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8 Fighters Who Have Seemingly Lost Their Enthusiasm for MMA

Andrew SaundersCorrespondent IIJune 24, 2016

8 Fighters Who Have Seemingly Lost Their Enthusiasm for MMA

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    Getting punched in the face for a living is not for everyone. While many people can't comprehend what it is like to repeatedly put your body through tremendous physical burden, for some of the top stars in mixed martial arts, it is all that they have ever known. 

    Fighters climbing the ladder see their love of the sport reinforced. However, it is common to see pugilists lose that feeling for the sport once their best days are behind them.

    Here is a look at eight professional fighters who are technically active, but appear to have lost their enthusiasm for MMA.

B.J. Penn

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    Multi-divisional champion B.J. Penn revitalized his career in late 2010 when he knocked out Matt Hughes in only 21 seconds. However, that momentum didn't last very long, as "The Prodigy" was the victim of a nasty beating in his next three fights.

    Following pummelings at the hands of Jon Fitch, Nick Diaz and Rory MacDonald, post-fight interviews with "The Prodigy" saw the Hawaiian discuss retirement.

    Penn hasn't competed since December, nor does he have a fight currently scheduled. There was rumor that a return to lightweight was in the cards, although doubt has been cast upon that news by those close to Hilo's favorite son.

Nick Diaz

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    The bad boy of MMA may have competed in the sport for the final time. After a failed bid to capture the UFC welterweight championship from rival Georges St-Pierre, Nick Diaz announced his retirement from active competition.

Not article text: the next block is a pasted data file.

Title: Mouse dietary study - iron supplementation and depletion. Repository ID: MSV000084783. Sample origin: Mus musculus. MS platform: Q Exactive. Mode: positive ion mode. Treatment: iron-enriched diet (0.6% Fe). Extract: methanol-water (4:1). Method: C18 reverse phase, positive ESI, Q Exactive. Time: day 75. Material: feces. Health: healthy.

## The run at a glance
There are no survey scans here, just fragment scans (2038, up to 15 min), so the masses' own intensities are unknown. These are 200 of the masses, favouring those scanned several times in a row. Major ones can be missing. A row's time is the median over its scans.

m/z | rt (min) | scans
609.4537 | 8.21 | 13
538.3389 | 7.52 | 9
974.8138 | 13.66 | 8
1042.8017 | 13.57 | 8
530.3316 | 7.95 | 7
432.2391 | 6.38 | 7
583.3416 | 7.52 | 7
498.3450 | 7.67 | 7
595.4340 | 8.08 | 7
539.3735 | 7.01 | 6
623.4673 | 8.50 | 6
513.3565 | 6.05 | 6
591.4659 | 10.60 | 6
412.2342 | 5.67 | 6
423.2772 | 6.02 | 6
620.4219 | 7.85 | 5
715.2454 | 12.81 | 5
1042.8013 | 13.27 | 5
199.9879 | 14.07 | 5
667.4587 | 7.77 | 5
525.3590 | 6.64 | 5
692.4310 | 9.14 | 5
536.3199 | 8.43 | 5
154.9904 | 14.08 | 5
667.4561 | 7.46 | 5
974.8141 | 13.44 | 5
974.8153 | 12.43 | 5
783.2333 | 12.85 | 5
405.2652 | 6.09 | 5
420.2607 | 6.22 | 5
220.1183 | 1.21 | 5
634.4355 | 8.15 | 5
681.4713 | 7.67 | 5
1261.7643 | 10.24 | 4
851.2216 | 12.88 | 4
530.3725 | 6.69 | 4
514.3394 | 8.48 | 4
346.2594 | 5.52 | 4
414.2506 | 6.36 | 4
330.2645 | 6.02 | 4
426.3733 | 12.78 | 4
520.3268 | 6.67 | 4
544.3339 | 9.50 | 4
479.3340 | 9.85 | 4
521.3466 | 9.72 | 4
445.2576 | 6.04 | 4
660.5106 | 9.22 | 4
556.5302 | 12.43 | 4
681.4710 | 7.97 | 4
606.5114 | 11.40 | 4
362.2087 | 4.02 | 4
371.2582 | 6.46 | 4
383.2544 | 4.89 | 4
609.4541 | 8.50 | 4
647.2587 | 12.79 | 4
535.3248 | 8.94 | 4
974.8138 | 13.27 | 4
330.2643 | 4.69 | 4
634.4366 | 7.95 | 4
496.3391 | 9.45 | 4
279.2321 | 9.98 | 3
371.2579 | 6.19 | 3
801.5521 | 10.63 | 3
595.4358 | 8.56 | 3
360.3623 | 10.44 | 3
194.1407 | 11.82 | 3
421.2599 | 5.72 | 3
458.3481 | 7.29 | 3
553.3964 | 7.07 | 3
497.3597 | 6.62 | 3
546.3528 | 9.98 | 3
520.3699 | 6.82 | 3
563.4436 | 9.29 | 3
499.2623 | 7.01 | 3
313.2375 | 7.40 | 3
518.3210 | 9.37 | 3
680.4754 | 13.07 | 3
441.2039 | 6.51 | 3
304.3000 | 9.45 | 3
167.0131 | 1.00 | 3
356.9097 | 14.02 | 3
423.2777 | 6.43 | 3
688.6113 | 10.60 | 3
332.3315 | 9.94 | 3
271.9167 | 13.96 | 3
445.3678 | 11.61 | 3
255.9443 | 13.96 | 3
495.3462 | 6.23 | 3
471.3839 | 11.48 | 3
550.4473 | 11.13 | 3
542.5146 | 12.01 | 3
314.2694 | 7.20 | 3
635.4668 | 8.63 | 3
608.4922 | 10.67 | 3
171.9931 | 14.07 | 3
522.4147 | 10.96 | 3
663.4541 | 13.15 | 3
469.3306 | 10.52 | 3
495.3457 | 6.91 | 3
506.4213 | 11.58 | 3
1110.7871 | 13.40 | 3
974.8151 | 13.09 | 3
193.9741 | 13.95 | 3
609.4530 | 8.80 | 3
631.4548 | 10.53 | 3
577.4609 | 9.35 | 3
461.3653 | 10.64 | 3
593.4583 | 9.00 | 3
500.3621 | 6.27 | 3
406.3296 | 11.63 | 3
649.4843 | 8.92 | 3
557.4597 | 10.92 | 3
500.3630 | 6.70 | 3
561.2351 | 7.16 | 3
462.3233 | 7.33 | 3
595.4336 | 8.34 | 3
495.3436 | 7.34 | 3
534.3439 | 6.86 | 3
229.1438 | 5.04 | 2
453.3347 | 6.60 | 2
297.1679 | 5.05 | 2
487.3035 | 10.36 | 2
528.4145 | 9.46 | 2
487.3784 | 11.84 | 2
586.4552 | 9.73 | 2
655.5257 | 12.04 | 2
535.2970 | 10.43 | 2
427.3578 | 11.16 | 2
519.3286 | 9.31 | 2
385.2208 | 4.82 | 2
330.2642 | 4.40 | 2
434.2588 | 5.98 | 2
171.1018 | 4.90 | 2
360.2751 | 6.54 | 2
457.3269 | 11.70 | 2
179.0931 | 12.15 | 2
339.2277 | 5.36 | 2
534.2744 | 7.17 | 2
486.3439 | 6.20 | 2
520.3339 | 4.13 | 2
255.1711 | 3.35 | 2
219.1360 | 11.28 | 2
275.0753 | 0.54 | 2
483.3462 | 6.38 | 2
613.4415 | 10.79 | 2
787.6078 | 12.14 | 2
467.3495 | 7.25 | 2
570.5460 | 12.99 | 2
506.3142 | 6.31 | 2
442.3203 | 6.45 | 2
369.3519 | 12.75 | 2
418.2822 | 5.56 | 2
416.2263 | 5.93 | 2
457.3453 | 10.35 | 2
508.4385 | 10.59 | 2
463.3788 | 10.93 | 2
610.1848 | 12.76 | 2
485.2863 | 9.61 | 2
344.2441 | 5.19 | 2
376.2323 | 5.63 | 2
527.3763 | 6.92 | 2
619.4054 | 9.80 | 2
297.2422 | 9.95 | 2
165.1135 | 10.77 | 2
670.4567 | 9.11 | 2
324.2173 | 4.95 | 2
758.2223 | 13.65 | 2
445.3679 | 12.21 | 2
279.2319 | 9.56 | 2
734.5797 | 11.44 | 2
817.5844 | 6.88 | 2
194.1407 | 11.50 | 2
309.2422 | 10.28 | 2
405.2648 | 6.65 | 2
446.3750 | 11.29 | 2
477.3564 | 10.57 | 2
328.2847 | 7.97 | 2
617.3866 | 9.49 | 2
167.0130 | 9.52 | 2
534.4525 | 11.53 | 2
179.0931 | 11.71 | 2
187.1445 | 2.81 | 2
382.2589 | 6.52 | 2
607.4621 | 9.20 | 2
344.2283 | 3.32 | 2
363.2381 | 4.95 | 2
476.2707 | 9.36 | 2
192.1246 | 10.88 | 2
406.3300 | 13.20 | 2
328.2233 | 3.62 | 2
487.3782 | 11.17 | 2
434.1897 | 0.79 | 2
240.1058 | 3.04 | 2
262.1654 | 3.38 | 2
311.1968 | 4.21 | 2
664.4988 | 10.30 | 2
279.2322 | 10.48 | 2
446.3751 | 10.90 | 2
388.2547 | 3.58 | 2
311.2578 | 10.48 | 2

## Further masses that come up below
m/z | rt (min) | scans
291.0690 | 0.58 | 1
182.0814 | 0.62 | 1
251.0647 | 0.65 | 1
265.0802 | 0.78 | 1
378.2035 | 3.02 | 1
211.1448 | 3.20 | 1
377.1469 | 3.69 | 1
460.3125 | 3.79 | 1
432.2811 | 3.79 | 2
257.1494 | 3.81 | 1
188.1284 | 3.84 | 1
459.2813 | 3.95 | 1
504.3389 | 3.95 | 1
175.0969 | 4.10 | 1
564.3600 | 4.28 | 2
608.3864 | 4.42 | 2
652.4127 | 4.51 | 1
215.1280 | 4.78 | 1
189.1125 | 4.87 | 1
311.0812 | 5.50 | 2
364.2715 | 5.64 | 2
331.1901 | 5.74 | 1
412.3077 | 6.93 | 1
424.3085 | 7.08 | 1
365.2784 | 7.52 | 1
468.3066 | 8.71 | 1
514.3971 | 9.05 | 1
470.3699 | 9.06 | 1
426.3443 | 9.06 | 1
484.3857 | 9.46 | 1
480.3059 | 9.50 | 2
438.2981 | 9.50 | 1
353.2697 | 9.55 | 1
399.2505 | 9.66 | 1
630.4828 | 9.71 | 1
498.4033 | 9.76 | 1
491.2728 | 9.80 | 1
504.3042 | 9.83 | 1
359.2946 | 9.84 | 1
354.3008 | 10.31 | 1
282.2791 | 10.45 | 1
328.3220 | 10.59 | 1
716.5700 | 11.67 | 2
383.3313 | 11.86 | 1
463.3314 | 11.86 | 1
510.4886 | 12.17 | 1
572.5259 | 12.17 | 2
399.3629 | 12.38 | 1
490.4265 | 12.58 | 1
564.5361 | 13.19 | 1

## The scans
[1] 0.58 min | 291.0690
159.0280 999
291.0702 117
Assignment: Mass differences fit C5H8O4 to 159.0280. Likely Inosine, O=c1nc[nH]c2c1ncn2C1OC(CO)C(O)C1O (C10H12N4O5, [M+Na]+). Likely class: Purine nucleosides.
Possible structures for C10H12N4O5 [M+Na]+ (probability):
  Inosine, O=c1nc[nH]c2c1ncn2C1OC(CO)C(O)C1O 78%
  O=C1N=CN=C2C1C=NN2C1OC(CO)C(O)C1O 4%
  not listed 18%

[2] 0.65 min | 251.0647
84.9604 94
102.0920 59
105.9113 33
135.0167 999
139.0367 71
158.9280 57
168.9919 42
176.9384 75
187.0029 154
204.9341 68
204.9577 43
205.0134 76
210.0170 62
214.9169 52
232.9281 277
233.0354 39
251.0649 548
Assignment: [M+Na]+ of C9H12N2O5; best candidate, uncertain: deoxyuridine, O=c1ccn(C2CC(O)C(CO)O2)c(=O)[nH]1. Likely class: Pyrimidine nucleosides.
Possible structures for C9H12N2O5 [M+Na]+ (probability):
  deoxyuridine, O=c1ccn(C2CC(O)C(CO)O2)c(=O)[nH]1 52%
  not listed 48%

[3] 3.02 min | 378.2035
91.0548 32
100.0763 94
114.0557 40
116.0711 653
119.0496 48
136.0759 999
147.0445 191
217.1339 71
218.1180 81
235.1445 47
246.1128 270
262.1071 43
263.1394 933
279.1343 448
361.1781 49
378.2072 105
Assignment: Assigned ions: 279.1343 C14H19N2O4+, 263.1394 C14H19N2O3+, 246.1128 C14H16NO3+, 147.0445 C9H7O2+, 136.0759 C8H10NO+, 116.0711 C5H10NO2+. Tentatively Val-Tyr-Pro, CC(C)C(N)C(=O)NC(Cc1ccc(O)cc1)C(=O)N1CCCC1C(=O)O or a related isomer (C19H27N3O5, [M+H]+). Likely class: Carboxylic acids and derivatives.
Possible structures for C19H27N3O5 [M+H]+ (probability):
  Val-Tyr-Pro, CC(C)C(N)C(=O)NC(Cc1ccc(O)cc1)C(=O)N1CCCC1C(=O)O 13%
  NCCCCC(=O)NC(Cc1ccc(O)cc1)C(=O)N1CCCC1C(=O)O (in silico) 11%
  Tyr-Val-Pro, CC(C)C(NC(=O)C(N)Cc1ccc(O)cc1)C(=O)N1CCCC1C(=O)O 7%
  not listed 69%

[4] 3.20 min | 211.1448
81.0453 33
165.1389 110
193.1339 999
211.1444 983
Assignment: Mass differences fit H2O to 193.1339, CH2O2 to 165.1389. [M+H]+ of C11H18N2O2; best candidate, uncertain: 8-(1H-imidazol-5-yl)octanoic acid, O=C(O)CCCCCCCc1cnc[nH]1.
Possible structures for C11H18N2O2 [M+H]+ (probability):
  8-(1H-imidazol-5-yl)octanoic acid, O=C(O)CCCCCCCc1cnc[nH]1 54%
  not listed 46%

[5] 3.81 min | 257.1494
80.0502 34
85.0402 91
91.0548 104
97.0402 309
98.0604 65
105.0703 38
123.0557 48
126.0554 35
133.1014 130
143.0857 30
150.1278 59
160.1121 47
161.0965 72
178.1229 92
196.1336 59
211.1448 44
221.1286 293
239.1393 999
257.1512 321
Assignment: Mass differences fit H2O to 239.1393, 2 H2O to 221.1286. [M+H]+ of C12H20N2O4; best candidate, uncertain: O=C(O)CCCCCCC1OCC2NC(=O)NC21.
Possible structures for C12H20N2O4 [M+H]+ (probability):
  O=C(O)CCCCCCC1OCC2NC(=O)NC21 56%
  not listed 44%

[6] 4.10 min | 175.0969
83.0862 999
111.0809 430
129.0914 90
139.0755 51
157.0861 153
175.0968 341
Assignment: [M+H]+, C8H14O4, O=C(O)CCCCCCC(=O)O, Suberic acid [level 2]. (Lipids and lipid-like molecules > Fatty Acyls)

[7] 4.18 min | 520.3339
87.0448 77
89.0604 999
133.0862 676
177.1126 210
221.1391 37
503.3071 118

While some would believe that Diaz is actually done fighting, it's hard to believe that the Stockton native has hung up his gloves for good. After all, a decision loss to Carlos Condit prompted the same short-lived announcement in early 2012.

    Currently, Diaz is occupying himself by wearing a pair of promoter's shoes with the startup fight league WAR MMA. Despite finding moderate success with his first event, Diaz appears to be non-committal as to whether or not the organization will move forward.

Keith Jardine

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    With wins over Chuck Liddell, Forrest Griffin and Brandon Vera, light heavyweight Keith Jardine undoubtedly found the kind of success that most fighters would kill for. However, after winning only two of his last 10 matchups, the UFC and Strikeforce veteran has tremendous doubts about his future.

    In an interview with MMA Fight Corner, Jardine referred to himself as being "semi-retired." Simply put, the Dean of Mean isn't ready to officially call it quits, although he realizes that his recent showings have been disastrous. 

    Jardine does have the benefit of a second career to fall back on. Acting since 2008, Jardine has found himself with screen time in major motion pictures and TV shows alike. In February, he guest-starred in an episode of "Hawaii Five-O."

Miguel Torres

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    In late 2011, bantamweight standout Miguel Torres was unceremoniously released from the UFC due to a controversial joke made on Twitter. Torres was interviewed by Matthew Roth shortly after the firing to discuss his future. The Indiana native talked about his lack of desire to compete in the sport outside of the UFC.

    When I got released I was extremely remorseful. I was very apologetic because I didn't know what I was going to do. Since I was a kid my main goal was to fight in the UFC and I finally got here and got released for some comments that I made. I didn't know what I was going to do. I didn't consider fighting on any other organization. I didn't consider going anywhere else. In my mind if I wasn't fighting for the UFC I wasn't fighting for anyone else. I would have ended up retiring and teaching at my gym and running my business.